Monthly Archives: March 2012
Eric LeGrand took the stage Wednesday in front of an audience of 70 people at the Busch Campus Center to present his outlook for the future, reflecting the event’s theme of “Don’t Stop Believing.”
Dr. Wise Young, his physical therapist and mentor, held the microphone for LeGrand as he recalled his injury during the Oct. 16, 2010 Scarlet Knights football game against Army’s Black Knights in the Meadowlands Stadium.
Meet Christopher Hills – a young boy who uses Apple products to edit videos. Christopher has Cerebral Palsy, which essentially makes it impossible for him to use a traditional computer setup.
The AbleGamers Foundation’s Mark Barlet is the winner of the 2012 Paul G. Hearne Award from AAPD. This is the video that was shown at the awards dinner.
You’ve heard of guide dogs and therapy horses, but have you heard of monkey helpers?
“I didn’t have much of a life before Sophie,” says wheelchair-bound Judy. Sophie is a capuchin monkey trained at Helping Hands Monkey Helpers for the Disabled in Boston. “When I come into the room, she makes a fuss over me, and I love that. How have I lived so long without a monkey?” says Judy. “Sophie changed my life.”
Helping Hands has been providing capuchin monkey helpers to quadriplegics and others with severe mobility issues due to injury or illness for more than 30 years. Helping Hands is the only organization in the world that raises and trains monkeys to be human companions. The monkeys provide daily in-home assistance to their wheelchair bound recipients and help them lead independent lives. They also give hope through their companionship.
Tek RMD is not an alternative to wheelchairs, it is a totally new concept, a new platform.
Dr. W. Dalton Dietrich, scientific director of the Miami Project to Cure Paralysis, was in Washington this week seeking U.S. Food and Drug Administration approval to start a clinical safety trial of a remarkable new therapy for those suffering from brain and spinal cord injuries.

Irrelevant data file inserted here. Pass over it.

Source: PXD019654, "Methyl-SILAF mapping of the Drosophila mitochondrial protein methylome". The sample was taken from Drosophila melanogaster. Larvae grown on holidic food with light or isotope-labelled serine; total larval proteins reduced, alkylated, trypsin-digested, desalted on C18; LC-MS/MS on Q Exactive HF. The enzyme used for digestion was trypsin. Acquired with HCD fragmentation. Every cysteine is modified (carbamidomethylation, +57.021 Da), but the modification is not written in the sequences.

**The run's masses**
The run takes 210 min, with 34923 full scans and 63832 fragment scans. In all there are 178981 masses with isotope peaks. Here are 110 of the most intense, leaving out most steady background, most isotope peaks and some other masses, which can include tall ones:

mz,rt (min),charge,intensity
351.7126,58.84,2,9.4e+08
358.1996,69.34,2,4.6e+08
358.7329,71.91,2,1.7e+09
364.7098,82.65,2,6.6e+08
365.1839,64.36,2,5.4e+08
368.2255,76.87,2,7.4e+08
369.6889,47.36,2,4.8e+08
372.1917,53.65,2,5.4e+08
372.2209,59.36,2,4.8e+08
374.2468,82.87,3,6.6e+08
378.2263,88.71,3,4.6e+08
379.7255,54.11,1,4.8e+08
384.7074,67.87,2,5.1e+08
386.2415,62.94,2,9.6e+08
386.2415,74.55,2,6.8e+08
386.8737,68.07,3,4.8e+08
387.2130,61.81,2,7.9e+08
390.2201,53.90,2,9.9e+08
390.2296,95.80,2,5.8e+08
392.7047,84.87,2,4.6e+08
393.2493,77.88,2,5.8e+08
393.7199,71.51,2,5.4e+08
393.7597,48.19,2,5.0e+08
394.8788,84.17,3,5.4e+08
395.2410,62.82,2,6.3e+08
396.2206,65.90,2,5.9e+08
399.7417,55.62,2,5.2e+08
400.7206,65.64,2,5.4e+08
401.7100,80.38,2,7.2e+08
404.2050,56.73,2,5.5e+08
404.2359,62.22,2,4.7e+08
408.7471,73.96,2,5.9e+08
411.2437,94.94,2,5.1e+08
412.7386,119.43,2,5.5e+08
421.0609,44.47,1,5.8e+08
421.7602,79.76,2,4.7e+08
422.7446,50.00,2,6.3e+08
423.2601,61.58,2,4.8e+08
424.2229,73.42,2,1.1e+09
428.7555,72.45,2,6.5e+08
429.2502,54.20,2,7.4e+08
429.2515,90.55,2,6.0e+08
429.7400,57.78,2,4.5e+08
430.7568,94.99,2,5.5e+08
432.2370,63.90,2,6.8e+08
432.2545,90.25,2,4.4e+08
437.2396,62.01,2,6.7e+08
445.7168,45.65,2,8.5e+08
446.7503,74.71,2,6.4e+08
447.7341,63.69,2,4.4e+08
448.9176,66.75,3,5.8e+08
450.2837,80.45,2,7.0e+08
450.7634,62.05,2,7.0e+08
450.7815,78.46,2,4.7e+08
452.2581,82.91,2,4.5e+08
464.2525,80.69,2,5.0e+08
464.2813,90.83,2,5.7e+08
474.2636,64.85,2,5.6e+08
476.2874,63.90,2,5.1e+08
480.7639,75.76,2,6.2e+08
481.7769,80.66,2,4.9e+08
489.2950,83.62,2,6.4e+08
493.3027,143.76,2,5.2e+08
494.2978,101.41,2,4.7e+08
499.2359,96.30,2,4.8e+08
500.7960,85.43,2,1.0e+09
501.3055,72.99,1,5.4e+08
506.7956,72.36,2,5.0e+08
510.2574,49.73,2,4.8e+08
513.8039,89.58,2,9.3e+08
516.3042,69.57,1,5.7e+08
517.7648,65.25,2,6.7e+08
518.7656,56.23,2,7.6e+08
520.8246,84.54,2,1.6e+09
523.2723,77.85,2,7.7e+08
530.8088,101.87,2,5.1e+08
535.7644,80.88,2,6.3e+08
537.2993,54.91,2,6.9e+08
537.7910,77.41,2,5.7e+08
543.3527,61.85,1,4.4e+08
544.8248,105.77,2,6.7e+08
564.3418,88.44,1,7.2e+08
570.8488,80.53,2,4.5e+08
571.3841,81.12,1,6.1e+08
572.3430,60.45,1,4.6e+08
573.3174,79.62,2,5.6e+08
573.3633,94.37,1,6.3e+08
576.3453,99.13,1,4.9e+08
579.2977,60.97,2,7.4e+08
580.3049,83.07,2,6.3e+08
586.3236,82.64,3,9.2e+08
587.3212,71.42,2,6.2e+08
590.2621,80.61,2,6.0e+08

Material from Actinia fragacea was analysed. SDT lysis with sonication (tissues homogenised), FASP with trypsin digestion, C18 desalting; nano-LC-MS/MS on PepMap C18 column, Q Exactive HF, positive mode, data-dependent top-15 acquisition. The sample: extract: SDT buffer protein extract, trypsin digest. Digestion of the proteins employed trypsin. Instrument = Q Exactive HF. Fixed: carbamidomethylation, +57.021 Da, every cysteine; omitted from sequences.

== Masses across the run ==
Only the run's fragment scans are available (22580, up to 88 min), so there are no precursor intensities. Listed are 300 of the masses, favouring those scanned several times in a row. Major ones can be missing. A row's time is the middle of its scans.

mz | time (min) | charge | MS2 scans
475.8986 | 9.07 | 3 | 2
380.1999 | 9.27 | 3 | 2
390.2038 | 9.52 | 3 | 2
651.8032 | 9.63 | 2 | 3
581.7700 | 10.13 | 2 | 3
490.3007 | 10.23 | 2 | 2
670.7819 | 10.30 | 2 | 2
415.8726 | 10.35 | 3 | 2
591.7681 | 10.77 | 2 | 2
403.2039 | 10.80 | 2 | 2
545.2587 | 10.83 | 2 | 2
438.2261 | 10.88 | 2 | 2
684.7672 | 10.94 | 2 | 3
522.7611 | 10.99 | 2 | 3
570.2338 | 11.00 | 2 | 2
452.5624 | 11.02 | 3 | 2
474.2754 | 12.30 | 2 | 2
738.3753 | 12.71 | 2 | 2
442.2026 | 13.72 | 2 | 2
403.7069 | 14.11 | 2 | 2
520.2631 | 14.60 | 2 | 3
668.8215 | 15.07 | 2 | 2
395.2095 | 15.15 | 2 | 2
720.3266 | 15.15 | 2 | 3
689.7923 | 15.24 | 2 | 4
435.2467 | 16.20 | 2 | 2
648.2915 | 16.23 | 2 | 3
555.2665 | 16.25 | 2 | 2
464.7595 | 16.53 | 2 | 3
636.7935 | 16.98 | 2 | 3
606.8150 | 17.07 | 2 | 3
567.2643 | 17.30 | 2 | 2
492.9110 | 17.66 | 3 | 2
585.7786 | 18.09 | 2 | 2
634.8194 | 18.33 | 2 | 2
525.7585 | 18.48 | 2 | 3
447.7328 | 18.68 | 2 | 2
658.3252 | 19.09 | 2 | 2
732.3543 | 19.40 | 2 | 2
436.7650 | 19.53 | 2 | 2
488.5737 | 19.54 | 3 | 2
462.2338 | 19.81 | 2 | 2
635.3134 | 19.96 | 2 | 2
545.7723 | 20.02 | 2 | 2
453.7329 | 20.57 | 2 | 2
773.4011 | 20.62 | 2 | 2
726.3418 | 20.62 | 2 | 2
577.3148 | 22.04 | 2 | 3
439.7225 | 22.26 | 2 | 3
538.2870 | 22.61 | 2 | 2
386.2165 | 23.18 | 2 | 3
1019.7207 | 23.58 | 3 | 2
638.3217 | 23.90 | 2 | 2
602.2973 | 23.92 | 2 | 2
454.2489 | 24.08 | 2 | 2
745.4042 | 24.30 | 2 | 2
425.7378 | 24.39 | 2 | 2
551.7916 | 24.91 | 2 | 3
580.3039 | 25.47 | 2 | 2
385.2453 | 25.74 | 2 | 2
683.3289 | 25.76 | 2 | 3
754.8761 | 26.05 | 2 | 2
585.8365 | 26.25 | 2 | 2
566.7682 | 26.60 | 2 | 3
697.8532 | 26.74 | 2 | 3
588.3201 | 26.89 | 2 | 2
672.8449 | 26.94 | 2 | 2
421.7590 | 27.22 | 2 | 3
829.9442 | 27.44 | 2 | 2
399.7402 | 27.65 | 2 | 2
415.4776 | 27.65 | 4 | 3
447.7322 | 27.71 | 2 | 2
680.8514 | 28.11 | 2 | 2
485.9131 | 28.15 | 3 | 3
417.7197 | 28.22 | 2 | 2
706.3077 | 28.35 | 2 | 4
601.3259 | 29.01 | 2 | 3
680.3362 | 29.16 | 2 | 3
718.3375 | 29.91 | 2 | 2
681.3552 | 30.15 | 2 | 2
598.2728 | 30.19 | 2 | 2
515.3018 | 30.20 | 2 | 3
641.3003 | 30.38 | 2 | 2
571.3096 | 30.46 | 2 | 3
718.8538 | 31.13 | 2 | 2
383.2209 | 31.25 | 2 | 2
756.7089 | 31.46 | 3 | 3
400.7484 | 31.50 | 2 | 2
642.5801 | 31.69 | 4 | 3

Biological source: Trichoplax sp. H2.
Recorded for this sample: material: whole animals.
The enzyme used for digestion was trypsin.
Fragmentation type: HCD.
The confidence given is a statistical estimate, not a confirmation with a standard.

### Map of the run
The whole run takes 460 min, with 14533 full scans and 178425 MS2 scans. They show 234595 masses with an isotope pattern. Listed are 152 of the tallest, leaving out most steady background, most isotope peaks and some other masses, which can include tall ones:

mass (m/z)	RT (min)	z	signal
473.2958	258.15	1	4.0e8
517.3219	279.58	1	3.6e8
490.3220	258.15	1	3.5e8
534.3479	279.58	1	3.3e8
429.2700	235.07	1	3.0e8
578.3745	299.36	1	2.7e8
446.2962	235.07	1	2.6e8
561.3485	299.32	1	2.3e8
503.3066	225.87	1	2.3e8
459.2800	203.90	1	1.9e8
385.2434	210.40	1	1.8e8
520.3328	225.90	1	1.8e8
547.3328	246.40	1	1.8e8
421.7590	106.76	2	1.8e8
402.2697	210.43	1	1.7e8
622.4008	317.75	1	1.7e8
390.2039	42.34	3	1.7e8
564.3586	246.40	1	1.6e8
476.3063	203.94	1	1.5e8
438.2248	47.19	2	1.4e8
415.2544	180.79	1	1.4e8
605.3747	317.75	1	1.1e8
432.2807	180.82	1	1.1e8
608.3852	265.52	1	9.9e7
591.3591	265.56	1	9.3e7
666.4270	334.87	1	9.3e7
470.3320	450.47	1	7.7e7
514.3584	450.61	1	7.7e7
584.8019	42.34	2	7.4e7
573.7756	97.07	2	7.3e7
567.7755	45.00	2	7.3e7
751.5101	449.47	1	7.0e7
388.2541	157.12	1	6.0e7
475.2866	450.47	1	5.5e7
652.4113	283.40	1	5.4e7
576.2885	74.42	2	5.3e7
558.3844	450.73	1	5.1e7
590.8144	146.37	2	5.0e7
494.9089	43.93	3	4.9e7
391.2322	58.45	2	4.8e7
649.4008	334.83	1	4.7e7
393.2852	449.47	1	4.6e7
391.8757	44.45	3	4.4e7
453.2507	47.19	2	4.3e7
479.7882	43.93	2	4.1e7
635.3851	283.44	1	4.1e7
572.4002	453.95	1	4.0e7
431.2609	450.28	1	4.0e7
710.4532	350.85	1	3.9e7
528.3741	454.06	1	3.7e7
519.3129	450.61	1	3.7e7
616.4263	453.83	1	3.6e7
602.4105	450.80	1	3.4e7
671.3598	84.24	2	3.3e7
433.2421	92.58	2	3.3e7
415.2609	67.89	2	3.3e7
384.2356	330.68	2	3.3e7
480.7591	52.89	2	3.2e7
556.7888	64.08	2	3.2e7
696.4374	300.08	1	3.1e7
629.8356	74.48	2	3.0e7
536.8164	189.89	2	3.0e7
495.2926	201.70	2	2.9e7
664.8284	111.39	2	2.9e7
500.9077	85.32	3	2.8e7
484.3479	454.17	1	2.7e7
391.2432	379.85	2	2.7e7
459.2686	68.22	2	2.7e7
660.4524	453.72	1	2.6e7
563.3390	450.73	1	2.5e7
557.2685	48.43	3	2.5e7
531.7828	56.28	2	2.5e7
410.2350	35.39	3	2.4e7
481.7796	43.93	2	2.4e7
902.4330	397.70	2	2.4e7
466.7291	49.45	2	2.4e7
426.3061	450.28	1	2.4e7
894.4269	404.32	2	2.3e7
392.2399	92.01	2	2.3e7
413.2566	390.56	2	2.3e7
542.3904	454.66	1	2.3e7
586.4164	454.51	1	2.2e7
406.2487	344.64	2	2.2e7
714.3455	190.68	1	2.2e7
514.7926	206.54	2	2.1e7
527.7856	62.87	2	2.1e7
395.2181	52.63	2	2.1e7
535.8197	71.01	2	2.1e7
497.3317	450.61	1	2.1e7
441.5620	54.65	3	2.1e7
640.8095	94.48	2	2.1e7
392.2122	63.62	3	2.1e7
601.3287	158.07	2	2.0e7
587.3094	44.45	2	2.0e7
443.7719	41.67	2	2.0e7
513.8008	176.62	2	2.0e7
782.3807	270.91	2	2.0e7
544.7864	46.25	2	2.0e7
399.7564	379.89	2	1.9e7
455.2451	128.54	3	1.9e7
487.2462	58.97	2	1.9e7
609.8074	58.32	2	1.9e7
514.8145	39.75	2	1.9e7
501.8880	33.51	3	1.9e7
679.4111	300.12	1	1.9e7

The Miami Project was co-founded 26 years ago by neurosurgeon Barth Green and Hall of Fame middle linebacker Nick Buoniconti, who led the 1972 Miami Dolphins’ legendary No Name Defense — the only NFL team to win the Super Bowl after a perfect season.
In 1985, Buoniconti’s son, then a 19-year-old sophomore at the Citadel, severed his spinal cord during a college football game. Now 44 and president of the Miami Project, Marc Buoniconti is a quadriplegic who uses a motorized, breath-operated wheelchair to get around.
When blades scrape across a pristine sheet of ice in the women’s Frozen Four this weekend, it will be the realization of many players’ dreams. But for one former hockey All-American, it’s a reminder of a world she’s missing. A world she works every day to be a part of again.
Sept. 12, 2010 was a busy day for 25-year-old Kristen Cameron. As an assistant ice hockey coach for Mercyhurst College pursuing a master’s in organizational leadership, she had a lot on her plate.
Still settling into her new apartment near the rink, Cameron went out to purchase groceries and two corner tables. She then spent the afternoon hanging things in her living room — a Bob Marley poster here, a hockey stick there — before deciding to use the last hour or so of daylight to go for a bike ride.
The new route she discovered was perfect for triathlon training. Fresh pavement. Flat as could be. Huge shoulder. With sweat dampening the hair under her helmet, she felt energized with every pump of the pedal.
“In my mind I remember being like, ‘I probably should turn around now.’ But I kept going. And then I don’t remember anything until I woke up in the hospital.”
A new study suggests that administering FTY720, an oral drug that has shown promise in trials for human multiple sclerosis, significantly improves locomotor recovery in mice with spinal cord injury (SCI). The research suggests a possible new avenue to counteract the degeneration of the spinal cord in human SCI. The study will be published in the April 2012 issue of The American Journal of Pathology.
Beyond the initial tissue damage, much of the degradation of the spinal cord in SCI is due to a cascade of secondary injuries, including neuronal and glial apoptosis, inflammation, glial scar formation, local edema and ischemia, and oxidative stress. The aim of current SCI treatment is to counteract the mechanisms of secondary injury and prevent their pathological consequences, because central nervous system (CNS) neurons have very limited capacity to self-repair and regenerate.
Using a stand-up wheelchair that allowed him to build, calibrate, and tune at the highest places of this tall symphonic instrument, George Flores created a one-of-a-kind 47-string harp called The Healing Harp.
“I thought about the fact that harps are known around the world as being a healing instrument. I thought this would be a great opportunity to bring that same healing power to the world and all people with disabilities, including people with spinal cord injuries and disorders,” said Flores, who was paralyzed is a motorcycle accident in 2004.
The custom-built Venus Aria model Grand Concert Harp has a natural finish with hand painted soundboard, handpicked special veneers, and a new technology no other harp in the world has, which strengthens the overall structure and enhances the acoustic properties of the wood.
Electric underwear might sound like a provocative burlesque act, but a Canadian team of researchers have created a pair of pants that deliver a mild electrical current to the wearer’s backside every 10 minutes in order to prevent bedsores.